HONG KONG (Reuters) - Alongside an armada of paramilitary patrol vessels and fishing boats, China has fired off a barrage of historical records to reinforce its claim over a disputed shoal near the Philippines in the South China Sea.
While this propaganda broadside makes it clear Beijing will take a tough line with Manila as a standoff over Scarborough Shoal continues into a seventh week, the exact legal justification for China’s claim and the full extent of the territory affected remain uncertain, according to experts in maritime law.
Like most of its claims to vast expanses of the resource-rich and strategically important South China Sea, Beijing prefers to remain ambiguous about the details, they say.
This allows the ruling Communist Party to demonstrate to an increasingly nationalistic domestic audience that it can defend China’s right to control a swathe of ocean territory.
And, it avoids further inflaming tensions with neighbors who are already apprehensive about China’s growing military power and territorial ambition.
“This ambiguity serves China’s domestic purpose which is to safeguard the government’s legitimacy and satisfy domestic public opinion,” said Sun Yun, a Washington D.C.-based China foreign policy expert and a former analyst for the International Crisis Group in Beijing.
Rival claims to territory in the South China Sea are one of the biggest potential flashpoints in the Asia-Pacific region.
China, the Philippines, Vietnam, Taiwan, Malaysia and Brunei all have territorial claims across a waterway that provides 10 per cent of the global fisheries catch and carries $5 trillion in ship-borne trade. Half the world’s shipping tonnage traverses its sea lanes.
The United States, which claims national interests in the South China Sea, recently completed naval exercises with the Philippines near Scarborough Shoal. It is stepping up its military presence in the region as part of a strategic “pivot” towards Asia after more than a decade of wars in Iraq and Afghanistan.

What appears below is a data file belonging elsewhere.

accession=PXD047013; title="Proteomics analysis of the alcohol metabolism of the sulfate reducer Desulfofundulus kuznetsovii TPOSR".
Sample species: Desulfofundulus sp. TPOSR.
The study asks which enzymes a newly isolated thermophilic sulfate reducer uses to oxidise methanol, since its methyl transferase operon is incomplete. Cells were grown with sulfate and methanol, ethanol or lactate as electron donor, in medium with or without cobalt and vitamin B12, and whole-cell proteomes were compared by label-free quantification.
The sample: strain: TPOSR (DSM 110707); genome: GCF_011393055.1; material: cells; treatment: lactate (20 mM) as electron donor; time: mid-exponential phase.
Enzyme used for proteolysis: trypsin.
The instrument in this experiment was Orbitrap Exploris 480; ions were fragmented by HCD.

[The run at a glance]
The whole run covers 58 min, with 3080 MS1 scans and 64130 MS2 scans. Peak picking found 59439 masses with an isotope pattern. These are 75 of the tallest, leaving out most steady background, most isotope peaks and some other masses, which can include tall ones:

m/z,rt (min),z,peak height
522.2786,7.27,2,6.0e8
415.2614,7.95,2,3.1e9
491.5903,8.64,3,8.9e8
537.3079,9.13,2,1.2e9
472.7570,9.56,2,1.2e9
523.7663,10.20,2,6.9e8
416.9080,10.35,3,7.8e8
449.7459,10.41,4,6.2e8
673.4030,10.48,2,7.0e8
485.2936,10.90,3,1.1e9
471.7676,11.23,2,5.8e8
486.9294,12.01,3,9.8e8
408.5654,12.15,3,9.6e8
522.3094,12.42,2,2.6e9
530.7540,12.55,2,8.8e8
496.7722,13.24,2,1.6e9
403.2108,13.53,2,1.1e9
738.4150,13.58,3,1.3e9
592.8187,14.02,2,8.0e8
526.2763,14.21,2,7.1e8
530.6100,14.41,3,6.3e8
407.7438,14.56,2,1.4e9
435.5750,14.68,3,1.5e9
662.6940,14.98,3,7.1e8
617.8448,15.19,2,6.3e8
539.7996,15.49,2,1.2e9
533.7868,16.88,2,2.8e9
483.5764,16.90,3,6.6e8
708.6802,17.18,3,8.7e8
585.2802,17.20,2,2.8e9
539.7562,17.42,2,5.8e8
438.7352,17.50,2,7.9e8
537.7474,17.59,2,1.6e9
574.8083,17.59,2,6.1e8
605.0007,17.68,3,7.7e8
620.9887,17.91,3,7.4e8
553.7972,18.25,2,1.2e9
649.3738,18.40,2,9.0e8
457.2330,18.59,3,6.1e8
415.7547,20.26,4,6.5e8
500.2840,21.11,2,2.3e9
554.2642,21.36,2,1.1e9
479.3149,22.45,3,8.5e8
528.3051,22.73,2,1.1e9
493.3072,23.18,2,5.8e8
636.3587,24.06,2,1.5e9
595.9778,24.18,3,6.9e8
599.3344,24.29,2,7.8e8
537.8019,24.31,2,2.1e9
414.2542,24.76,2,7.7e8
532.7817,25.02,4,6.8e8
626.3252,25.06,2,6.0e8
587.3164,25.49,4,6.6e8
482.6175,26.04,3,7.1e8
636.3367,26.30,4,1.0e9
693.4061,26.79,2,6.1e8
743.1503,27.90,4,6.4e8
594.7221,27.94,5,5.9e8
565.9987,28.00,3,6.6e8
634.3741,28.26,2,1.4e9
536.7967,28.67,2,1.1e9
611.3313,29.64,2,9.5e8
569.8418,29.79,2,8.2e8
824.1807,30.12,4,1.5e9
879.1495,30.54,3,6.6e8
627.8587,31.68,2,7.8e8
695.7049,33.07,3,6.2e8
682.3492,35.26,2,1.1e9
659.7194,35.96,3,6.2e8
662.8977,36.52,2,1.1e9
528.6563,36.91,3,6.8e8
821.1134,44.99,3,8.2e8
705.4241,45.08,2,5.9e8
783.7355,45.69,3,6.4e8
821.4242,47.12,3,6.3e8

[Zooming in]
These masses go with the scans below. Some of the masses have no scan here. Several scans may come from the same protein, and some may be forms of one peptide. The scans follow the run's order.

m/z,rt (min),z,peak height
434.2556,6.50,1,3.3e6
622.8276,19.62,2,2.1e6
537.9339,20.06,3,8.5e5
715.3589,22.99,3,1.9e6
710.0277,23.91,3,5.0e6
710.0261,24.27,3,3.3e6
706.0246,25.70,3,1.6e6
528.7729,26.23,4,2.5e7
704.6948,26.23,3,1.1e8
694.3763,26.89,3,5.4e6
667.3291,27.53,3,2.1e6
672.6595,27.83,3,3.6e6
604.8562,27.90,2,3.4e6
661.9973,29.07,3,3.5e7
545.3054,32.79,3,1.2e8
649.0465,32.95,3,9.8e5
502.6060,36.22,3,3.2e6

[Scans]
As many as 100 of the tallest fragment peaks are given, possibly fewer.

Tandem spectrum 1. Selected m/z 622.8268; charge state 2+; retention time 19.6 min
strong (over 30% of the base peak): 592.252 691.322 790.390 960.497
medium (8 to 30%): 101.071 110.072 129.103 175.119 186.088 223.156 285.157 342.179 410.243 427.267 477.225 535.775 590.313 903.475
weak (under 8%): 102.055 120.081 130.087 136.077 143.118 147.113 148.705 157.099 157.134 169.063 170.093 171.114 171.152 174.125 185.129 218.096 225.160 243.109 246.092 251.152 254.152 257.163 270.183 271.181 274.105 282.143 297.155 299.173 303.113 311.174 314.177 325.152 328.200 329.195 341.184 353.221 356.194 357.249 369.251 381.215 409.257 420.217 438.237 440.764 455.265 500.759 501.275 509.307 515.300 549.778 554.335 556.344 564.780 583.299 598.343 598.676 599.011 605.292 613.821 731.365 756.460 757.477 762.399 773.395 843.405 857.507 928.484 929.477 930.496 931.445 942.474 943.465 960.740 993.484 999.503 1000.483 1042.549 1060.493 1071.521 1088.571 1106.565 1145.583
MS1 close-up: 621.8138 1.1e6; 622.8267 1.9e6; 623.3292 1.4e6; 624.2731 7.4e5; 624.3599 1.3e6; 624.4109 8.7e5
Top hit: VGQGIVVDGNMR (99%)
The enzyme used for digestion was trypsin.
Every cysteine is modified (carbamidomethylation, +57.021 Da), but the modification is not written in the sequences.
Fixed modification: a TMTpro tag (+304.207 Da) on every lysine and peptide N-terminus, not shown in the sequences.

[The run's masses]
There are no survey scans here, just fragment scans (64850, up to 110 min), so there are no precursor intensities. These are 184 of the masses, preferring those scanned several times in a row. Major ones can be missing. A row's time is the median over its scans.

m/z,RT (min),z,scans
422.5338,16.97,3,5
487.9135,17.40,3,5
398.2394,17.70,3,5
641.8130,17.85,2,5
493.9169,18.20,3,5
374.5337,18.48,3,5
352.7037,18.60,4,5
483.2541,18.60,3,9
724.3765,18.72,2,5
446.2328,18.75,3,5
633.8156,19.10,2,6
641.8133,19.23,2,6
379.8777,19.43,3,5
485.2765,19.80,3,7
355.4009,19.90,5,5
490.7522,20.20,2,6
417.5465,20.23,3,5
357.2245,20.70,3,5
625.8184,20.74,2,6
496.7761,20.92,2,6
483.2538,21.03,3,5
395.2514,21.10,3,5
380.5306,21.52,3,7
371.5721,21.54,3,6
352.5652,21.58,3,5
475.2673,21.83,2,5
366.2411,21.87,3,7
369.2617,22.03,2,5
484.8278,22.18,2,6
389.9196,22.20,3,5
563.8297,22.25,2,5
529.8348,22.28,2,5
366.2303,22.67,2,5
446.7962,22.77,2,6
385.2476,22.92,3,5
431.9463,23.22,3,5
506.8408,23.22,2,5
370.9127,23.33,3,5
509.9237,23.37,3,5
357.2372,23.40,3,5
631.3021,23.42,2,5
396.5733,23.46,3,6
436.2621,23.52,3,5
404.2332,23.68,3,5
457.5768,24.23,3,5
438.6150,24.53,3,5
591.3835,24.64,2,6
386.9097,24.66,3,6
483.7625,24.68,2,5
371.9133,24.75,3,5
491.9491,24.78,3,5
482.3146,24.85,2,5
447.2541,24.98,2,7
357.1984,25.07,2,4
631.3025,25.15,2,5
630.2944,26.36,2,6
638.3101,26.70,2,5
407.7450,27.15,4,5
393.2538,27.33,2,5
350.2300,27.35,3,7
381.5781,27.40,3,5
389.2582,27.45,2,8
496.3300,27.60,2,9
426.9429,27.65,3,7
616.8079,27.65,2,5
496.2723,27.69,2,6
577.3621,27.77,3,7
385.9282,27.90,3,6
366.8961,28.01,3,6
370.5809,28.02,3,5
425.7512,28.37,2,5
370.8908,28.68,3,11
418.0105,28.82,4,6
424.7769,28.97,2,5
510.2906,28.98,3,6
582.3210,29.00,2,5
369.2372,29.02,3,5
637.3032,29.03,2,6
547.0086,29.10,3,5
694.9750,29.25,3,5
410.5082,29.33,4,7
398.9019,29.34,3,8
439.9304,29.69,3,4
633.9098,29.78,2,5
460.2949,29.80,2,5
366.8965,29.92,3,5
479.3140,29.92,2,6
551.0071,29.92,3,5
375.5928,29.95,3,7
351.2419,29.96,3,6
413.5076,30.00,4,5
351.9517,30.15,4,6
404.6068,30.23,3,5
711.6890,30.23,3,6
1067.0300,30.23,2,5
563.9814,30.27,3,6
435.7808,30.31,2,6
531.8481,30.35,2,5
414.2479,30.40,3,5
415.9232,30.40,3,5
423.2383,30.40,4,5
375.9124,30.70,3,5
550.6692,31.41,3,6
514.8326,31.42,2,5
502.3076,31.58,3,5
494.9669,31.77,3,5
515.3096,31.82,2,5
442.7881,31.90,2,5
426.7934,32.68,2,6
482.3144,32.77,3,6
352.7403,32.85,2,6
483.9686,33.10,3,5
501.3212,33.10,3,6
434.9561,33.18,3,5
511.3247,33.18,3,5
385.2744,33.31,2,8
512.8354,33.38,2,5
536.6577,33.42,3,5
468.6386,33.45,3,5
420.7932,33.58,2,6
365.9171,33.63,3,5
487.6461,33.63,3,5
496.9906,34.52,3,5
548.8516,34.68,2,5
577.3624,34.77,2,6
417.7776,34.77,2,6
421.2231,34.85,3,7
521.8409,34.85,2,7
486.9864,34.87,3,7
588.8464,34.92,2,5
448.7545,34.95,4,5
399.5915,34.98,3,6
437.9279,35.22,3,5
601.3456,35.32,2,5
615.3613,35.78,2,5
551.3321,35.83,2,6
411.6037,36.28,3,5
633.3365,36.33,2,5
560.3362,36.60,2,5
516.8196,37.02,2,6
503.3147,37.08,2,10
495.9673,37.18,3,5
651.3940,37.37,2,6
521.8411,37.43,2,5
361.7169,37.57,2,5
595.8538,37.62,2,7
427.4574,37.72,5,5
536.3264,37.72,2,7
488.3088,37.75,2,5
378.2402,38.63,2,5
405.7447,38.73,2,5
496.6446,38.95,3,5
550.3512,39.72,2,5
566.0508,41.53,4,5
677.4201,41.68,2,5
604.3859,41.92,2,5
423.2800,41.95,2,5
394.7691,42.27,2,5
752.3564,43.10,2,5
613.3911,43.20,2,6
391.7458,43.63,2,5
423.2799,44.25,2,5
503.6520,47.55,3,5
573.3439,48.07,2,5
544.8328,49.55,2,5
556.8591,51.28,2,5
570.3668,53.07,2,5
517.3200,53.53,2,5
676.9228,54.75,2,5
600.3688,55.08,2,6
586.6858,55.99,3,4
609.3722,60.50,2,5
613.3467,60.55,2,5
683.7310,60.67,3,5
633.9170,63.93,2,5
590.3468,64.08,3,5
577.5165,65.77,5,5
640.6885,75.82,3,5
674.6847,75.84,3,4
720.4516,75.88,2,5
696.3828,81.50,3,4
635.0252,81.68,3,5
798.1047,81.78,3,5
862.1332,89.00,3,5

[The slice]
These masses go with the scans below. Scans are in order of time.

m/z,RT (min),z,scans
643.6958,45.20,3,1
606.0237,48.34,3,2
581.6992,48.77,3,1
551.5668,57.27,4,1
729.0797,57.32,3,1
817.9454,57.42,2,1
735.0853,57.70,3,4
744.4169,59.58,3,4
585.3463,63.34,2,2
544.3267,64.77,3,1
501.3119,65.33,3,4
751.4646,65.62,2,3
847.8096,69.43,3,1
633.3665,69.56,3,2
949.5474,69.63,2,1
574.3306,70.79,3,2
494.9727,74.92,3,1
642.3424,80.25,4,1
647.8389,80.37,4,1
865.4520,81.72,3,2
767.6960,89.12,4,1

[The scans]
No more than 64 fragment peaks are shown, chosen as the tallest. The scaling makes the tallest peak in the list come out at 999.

The acrimonious confrontation over Scarborough Shoal, known as Huangyan Island in Chinese, began last month when Beijing ordered its civilian patrol vessels to stop the Philippines arresting Chinese fisherman working in the disputed area.
Beijing and Manila both claim sovereignty over the group of rocks, reefs and small islands about 220 km (132 miles) from the Philippines.
The Philippines says the shoal falls within its 200 nautical mile Exclusive Economic Zone(EEZ), giving it the right to exploit the natural resources in this area.
In a concerted response from Beijing, official government spokesmen, senior diplomats and reports carried by influential state-controlled media outlets have drawn on the histories of earlier dynasties to rebut Manila’s claim.
They say the records show China’s sailors discovered Huangyan Island 2,000 years ago and cite extensive records of visits, mapping expeditions and habitation of the shoal from the Song Dynasty (960-1279 AD) right through to the modern period.
To back up these arguments, China has also deployed some of its most advanced paramilitary patrol vessels to the shoal in a calibrated show of strength, for now keeping its increasingly powerful navy at a distance.
A Philippines government spokesman said on Wednesday China had almost 100 Chinese vessels at the shoal, including four government patrol ships. Earlier, Manila demanded that all Chinese vessels leave the area.
China’s Foreign Ministry responded on Wednesday that only 20 Chinese fishing boats were in the area, a normal number for this time of the year, and they were operating in accordance with Chinese law.
Maritime lawyers note Beijing routinely outlines the scope of its claims with reference to the so-called nine-dashed line that takes in about 90 percent of the 3.5 million square kilometer South China Sea on Chinese maps.
This vague boundary was first officially published on a map by China’s Nationalist government in 1947 and has been included in subsequent maps issued under Communist rule.